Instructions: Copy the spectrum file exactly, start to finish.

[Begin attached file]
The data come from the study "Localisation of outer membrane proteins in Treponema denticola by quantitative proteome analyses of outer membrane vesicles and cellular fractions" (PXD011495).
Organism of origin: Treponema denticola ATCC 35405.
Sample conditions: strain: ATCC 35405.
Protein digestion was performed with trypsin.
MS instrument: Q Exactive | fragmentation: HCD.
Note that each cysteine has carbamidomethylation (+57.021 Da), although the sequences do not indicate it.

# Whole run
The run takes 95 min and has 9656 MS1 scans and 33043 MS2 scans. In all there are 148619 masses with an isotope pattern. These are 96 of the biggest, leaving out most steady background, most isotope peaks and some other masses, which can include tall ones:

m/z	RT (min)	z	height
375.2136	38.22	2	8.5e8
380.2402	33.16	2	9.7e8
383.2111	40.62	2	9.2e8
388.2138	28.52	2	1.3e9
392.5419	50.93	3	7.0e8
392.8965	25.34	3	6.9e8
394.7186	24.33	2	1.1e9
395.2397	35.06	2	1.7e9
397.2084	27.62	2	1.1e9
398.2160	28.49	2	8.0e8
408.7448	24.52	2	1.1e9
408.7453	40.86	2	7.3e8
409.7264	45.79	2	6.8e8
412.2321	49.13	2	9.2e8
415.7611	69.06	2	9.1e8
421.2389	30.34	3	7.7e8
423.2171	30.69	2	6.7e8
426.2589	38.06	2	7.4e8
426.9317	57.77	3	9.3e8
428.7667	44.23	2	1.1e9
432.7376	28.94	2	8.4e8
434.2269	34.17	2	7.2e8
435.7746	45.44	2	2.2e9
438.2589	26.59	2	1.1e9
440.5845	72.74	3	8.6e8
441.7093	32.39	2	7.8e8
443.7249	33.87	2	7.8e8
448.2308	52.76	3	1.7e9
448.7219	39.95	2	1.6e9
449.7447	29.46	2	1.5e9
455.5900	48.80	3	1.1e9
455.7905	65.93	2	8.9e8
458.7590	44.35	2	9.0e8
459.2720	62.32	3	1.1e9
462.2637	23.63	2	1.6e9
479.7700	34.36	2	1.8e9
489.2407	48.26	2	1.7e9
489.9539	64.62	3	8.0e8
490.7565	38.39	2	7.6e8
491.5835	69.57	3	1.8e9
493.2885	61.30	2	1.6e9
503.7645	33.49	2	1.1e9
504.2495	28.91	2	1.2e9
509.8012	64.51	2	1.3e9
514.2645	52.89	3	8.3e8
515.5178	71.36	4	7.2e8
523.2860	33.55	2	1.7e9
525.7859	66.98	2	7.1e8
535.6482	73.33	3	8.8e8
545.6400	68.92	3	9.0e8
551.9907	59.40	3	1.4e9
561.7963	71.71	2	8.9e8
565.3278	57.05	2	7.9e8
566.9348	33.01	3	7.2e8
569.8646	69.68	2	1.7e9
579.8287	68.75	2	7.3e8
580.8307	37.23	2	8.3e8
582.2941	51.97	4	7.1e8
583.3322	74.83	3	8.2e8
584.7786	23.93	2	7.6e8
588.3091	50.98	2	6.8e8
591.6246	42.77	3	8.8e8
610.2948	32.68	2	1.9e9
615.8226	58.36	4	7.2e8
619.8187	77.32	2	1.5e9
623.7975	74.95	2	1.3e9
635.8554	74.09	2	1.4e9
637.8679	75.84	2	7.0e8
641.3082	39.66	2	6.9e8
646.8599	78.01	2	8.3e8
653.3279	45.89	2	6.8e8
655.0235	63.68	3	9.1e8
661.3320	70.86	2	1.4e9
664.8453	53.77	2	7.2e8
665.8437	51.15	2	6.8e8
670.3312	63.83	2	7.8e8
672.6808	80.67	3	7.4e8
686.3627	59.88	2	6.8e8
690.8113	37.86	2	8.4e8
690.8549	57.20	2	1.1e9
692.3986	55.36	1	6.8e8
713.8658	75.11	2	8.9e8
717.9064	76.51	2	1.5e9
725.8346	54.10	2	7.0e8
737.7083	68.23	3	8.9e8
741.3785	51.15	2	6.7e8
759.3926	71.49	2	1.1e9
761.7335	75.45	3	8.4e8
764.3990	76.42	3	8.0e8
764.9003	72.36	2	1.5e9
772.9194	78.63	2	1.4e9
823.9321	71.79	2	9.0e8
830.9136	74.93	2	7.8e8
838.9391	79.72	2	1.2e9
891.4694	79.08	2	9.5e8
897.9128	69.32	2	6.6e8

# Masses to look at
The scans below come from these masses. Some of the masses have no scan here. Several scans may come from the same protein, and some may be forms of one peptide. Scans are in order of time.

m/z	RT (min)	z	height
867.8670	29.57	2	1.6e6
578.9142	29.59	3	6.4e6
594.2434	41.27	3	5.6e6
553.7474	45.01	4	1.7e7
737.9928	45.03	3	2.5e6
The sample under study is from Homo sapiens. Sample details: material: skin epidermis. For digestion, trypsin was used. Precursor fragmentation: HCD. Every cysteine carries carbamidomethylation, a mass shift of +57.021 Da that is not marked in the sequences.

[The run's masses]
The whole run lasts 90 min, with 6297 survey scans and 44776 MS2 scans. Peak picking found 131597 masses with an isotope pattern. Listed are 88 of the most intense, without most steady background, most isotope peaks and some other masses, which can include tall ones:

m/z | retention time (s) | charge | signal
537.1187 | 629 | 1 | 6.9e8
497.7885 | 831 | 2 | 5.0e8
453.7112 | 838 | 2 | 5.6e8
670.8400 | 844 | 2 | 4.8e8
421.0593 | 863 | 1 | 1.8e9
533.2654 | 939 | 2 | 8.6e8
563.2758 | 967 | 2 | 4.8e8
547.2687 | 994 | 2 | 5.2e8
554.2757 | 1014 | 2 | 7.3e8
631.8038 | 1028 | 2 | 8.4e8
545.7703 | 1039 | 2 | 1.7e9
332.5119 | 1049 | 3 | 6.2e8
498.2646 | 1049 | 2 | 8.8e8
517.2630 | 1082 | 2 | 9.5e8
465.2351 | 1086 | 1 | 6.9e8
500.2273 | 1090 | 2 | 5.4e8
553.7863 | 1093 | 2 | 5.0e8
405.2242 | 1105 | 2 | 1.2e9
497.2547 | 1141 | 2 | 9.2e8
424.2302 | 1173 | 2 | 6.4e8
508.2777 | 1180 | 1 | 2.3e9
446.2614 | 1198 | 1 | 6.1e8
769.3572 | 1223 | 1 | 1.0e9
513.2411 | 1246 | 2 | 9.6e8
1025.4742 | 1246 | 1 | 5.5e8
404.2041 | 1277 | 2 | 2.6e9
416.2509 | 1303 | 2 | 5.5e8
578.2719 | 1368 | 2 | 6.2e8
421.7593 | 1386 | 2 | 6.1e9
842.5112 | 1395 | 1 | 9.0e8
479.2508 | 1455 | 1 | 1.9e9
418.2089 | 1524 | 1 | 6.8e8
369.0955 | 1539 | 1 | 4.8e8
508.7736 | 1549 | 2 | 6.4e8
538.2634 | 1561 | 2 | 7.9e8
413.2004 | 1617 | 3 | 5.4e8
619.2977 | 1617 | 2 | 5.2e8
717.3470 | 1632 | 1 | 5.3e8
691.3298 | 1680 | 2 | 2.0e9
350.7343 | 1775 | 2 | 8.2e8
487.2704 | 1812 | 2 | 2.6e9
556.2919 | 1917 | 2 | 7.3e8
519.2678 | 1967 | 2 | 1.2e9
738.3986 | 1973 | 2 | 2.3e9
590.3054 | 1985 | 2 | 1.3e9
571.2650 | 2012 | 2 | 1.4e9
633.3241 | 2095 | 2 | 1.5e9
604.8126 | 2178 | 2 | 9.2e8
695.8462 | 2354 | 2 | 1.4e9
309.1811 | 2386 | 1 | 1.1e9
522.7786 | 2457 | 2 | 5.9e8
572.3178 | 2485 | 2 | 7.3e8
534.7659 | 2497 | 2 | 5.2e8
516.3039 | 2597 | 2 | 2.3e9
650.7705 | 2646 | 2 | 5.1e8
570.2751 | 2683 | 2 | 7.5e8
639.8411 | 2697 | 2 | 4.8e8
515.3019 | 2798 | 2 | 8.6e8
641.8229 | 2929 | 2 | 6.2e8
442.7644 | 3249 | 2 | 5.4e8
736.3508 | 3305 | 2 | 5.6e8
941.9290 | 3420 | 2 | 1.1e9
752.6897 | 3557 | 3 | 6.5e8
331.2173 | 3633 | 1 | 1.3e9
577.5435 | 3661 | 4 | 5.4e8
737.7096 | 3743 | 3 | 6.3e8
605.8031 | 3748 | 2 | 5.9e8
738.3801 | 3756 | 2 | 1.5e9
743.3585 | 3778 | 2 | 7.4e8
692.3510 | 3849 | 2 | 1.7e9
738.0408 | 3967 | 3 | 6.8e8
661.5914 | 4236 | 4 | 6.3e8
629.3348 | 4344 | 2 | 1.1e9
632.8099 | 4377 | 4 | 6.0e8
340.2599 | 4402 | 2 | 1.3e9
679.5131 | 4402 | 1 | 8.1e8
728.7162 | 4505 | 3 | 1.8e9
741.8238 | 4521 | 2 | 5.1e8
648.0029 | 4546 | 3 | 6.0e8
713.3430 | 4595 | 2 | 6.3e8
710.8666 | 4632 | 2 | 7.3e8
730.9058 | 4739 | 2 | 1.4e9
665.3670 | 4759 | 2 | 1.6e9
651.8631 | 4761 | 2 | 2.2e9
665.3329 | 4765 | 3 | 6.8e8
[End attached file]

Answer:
The data come from the study "Localisation of outer membrane proteins in Treponema denticola by quantitative proteome analyses of outer membrane vesicles and cellular fractions" (PXD011495).
Organism of origin: Treponema denticola ATCC 35405.
Sample conditions: strain: ATCC 35405.
Protein digestion was performed with trypsin.
MS instrument: Q Exactive | fragmentation: HCD.
Note that each cysteine has carbamidomethylation (+57.021 Da), although the sequences do not indicate it.

# Whole run
The run takes 95 min and has 9656 MS1 scans and 33043 MS2 scans. In all there are 148619 masses with an isotope pattern. These are 96 of the biggest, leaving out most steady background, most isotope peaks and some other masses, which can include tall ones:

m/z	RT (min)	z	height
375.2136	38.22	2	8.5e8
380.2402	33.16	2	9.7e8
383.2111	40.62	2	9.2e8
388.2138	28.52	2	1.3e9
392.5419	50.93	3	7.0e8
392.8965	25.34	3	6.9e8
394.7186	24.33	2	1.1e9
395.2397	35.06	2	1.7e9
397.2084	27.62	2	1.1e9
398.2160	28.49	2	8.0e8
408.7448	24.52	2	1.1e9
408.7453	40.86	2	7.3e8
409.7264	45.79	2	6.8e8
412.2321	49.13	2	9.2e8
415.7611	69.06	2	9.1e8
421.2389	30.34	3	7.7e8
423.2171	30.69	2	6.7e8
426.2589	38.06	2	7.4e8
426.9317	57.77	3	9.3e8
428.7667	44.23	2	1.1e9
432.7376	28.94	2	8.4e8
434.2269	34.17	2	7.2e8
435.7746	45.44	2	2.2e9
438.2589	26.59	2	1.1e9
440.5845	72.74	3	8.6e8
441.7093	32.39	2	7.8e8
443.7249	33.87	2	7.8e8
448.2308	52.76	3	1.7e9
448.7219	39.95	2	1.6e9
449.7447	29.46	2	1.5e9
455.5900	48.80	3	1.1e9
455.7905	65.93	2	8.9e8
458.7590	44.35	2	9.0e8
459.2720	62.32	3	1.1e9
462.2637	23.63	2	1.6e9
479.7700	34.36	2	1.8e9
489.2407	48.26	2	1.7e9
489.9539	64.62	3	8.0e8
490.7565	38.39	2	7.6e8
491.5835	69.57	3	1.8e9
493.2885	61.30	2	1.6e9
503.7645	33.49	2	1.1e9
504.2495	28.91	2	1.2e9
509.8012	64.51	2	1.3e9
514.2645	52.89	3	8.3e8
515.5178	71.36	4	7.2e8
523.2860	33.55	2	1.7e9
525.7859	66.98	2	7.1e8
535.6482	73.33	3	8.8e8
545.6400	68.92	3	9.0e8
551.9907	59.40	3	1.4e9
561.7963	71.71	2	8.9e8
565.3278	57.05	2	7.9e8
566.9348	33.01	3	7.2e8
569.8646	69.68	2	1.7e9
579.8287	68.75	2	7.3e8
580.8307	37.23	2	8.3e8
582.2941	51.97	4	7.1e8
583.3322	74.83	3	8.2e8
584.7786	23.93	2	7.6e8
588.3091	50.98	2	6.8e8
591.6246	42.77	3	8.8e8
610.2948	32.68	2	1.9e9
615.8226	58.36	4	7.2e8
619.8187	77.32	2	1.5e9
623.7975	74.95	2	1.3e9
635.8554	74.09	2	1.4e9
637.8679	75.84	2	7.0e8
641.3082	39.66	2	6.9e8
646.8599	78.01	2	8.3e8
653.3279	45.89	2	6.8e8
655.0235	63.68	3	9.1e8
661.3320	70.86	2	1.4e9
664.8453	53.77	2	7.2e8
665.8437	51.15	2	6.8e8
670.3312	63.83	2	7.8e8
672.6808	80.67	3	7.4e8
686.3627	59.88	2	6.8e8
690.8113	37.86	2	8.4e8
690.8549	57.20	2	1.1e9
692.3986	55.36	1	6.8e8
713.8658	75.11	2	8.9e8
717.9064	76.51	2	1.5e9
725.8346	54.10	2	7.0e8
737.7083	68.23	3	8.9e8
741.3785	51.15	2	6.7e8
759.3926	71.49	2	1.1e9
761.7335	75.45	3	8.4e8
764.3990	76.42	3	8.0e8
764.9003	72.36	2	1.5e9
772.9194	78.63	2	1.4e9
823.9321	71.79	2	9.0e8
830.9136	74.93	2	7.8e8
838.9391	79.72	2	1.2e9
891.4694	79.08	2	9.5e8
897.9128	69.32	2	6.6e8

# Masses to look at
The scans below come from these masses. Some of the masses have no scan here. Several scans may come from the same protein, and some may be forms of one peptide. Scans are in order of time.

m/z	RT (min)	z	height
867.8670	29.57	2	1.6e6
578.9142	29.59	3	6.4e6
594.2434	41.27	3	5.6e6
553.7474	45.01	4	1.7e7
737.9928	45.03	3	2.5e6
The sample under study is from Homo sapiens. Sample details: material: skin epidermis. For digestion, trypsin was used. Precursor fragmentation: HCD. Every cysteine carries carbamidomethylation, a mass shift of +57.021 Da that is not marked in the sequences.

[The run's masses]
The whole run lasts 90 min, with 6297 survey scans and 44776 MS2 scans. Peak picking found 131597 masses with an isotope pattern. Listed are 88 of the most intense, without most steady background, most isotope peaks and some other masses, which can include tall ones:

m/z | retention time (s) | charge | signal
537.1187 | 629 | 1 | 6.9e8
497.7885 | 831 | 2 | 5.0e8
453.7112 | 838 | 2 | 5.6e8
670.8400 | 844 | 2 | 4.8e8
421.0593 | 863 | 1 | 1.8e9
533.2654 | 939 | 2 | 8.6e8
563.2758 | 967 | 2 | 4.8e8
547.2687 | 994 | 2 | 5.2e8
554.2757 | 1014 | 2 | 7.3e8
631.8038 | 1028 | 2 | 8.4e8
545.7703 | 1039 | 2 | 1.7e9
332.5119 | 1049 | 3 | 6.2e8
498.2646 | 1049 | 2 | 8.8e8
517.2630 | 1082 | 2 | 9.5e8
465.2351 | 1086 | 1 | 6.9e8
500.2273 | 1090 | 2 | 5.4e8
553.7863 | 1093 | 2 | 5.0e8
405.2242 | 1105 | 2 | 1.2e9
497.2547 | 1141 | 2 | 9.2e8
424.2302 | 1173 | 2 | 6.4e8
508.2777 | 1180 | 1 | 2.3e9
446.2614 | 1198 | 1 | 6.1e8
769.3572 | 1223 | 1 | 1.0e9
513.2411 | 1246 | 2 | 9.6e8
1025.4742 | 1246 | 1 | 5.5e8
404.2041 | 1277 | 2 | 2.6e9
416.2509 | 1303 | 2 | 5.5e8
578.2719 | 1368 | 2 | 6.2e8
421.7593 | 1386 | 2 | 6.1e9
842.5112 | 1395 | 1 | 9.0e8
479.2508 | 1455 | 1 | 1.9e9
418.2089 | 1524 | 1 | 6.8e8
369.0955 | 1539 | 1 | 4.8e8
508.7736 | 1549 | 2 | 6.4e8
538.2634 | 1561 | 2 | 7.9e8
413.2004 | 1617 | 3 | 5.4e8
619.2977 | 1617 | 2 | 5.2e8
717.3470 | 1632 | 1 | 5.3e8
691.3298 | 1680 | 2 | 2.0e9
350.7343 | 1775 | 2 | 8.2e8
487.2704 | 1812 | 2 | 2.6e9
556.2919 | 1917 | 2 | 7.3e8
519.2678 | 1967 | 2 | 1.2e9
738.3986 | 1973 | 2 | 2.3e9
590.3054 | 1985 | 2 | 1.3e9
571.2650 | 2012 | 2 | 1.4e9
633.3241 | 2095 | 2 | 1.5e9
604.8126 | 2178 | 2 | 9.2e8
695.8462 | 2354 | 2 | 1.4e9
309.1811 | 2386 | 1 | 1.1e9
522.7786 | 2457 | 2 | 5.9e8
572.3178 | 2485 | 2 | 7.3e8
534.7659 | 2497 | 2 | 5.2e8
516.3039 | 2597 | 2 | 2.3e9
650.7705 | 2646 | 2 | 5.1e8
570.2751 | 2683 | 2 | 7.5e8
639.8411 | 2697 | 2 | 4.8e8
515.3019 | 2798 | 2 | 8.6e8
641.8229 | 2929 | 2 | 6.2e8
442.7644 | 3249 | 2 | 5.4e8
736.3508 | 3305 | 2 | 5.6e8
941.9290 | 3420 | 2 | 1.1e9
752.6897 | 3557 | 3 | 6.5e8
331.2173 | 3633 | 1 | 1.3e9
577.5435 | 3661 | 4 | 5.4e8
737.7096 | 3743 | 3 | 6.3e8
605.8031 | 3748 | 2 | 5.9e8
738.3801 | 3756 | 2 | 1.5e9
743.3585 | 3778 | 2 | 7.4e8
692.3510 | 3849 | 2 | 1.7e9
738.0408 | 3967 | 3 | 6.8e8
661.5914 | 4236 | 4 | 6.3e8
629.3348 | 4344 | 2 | 1.1e9
632.8099 | 4377 | 4 | 6.0e8
340.2599 | 4402 | 2 | 1.3e9
679.5131 | 4402 | 1 | 8.1e8
728.7162 | 4505 | 3 | 1.8e9
741.8238 | 4521 | 2 | 5.1e8
648.0029 | 4546 | 3 | 6.0e8
713.3430 | 4595 | 2 | 6.3e8
710.8666 | 4632 | 2 | 7.3e8
730.9058 | 4739 | 2 | 1.4e9
665.3670 | 4759 | 2 | 1.6e9
651.8631 | 4761 | 2 | 2.2e9
665.3329 | 4765 | 3 | 6.8e8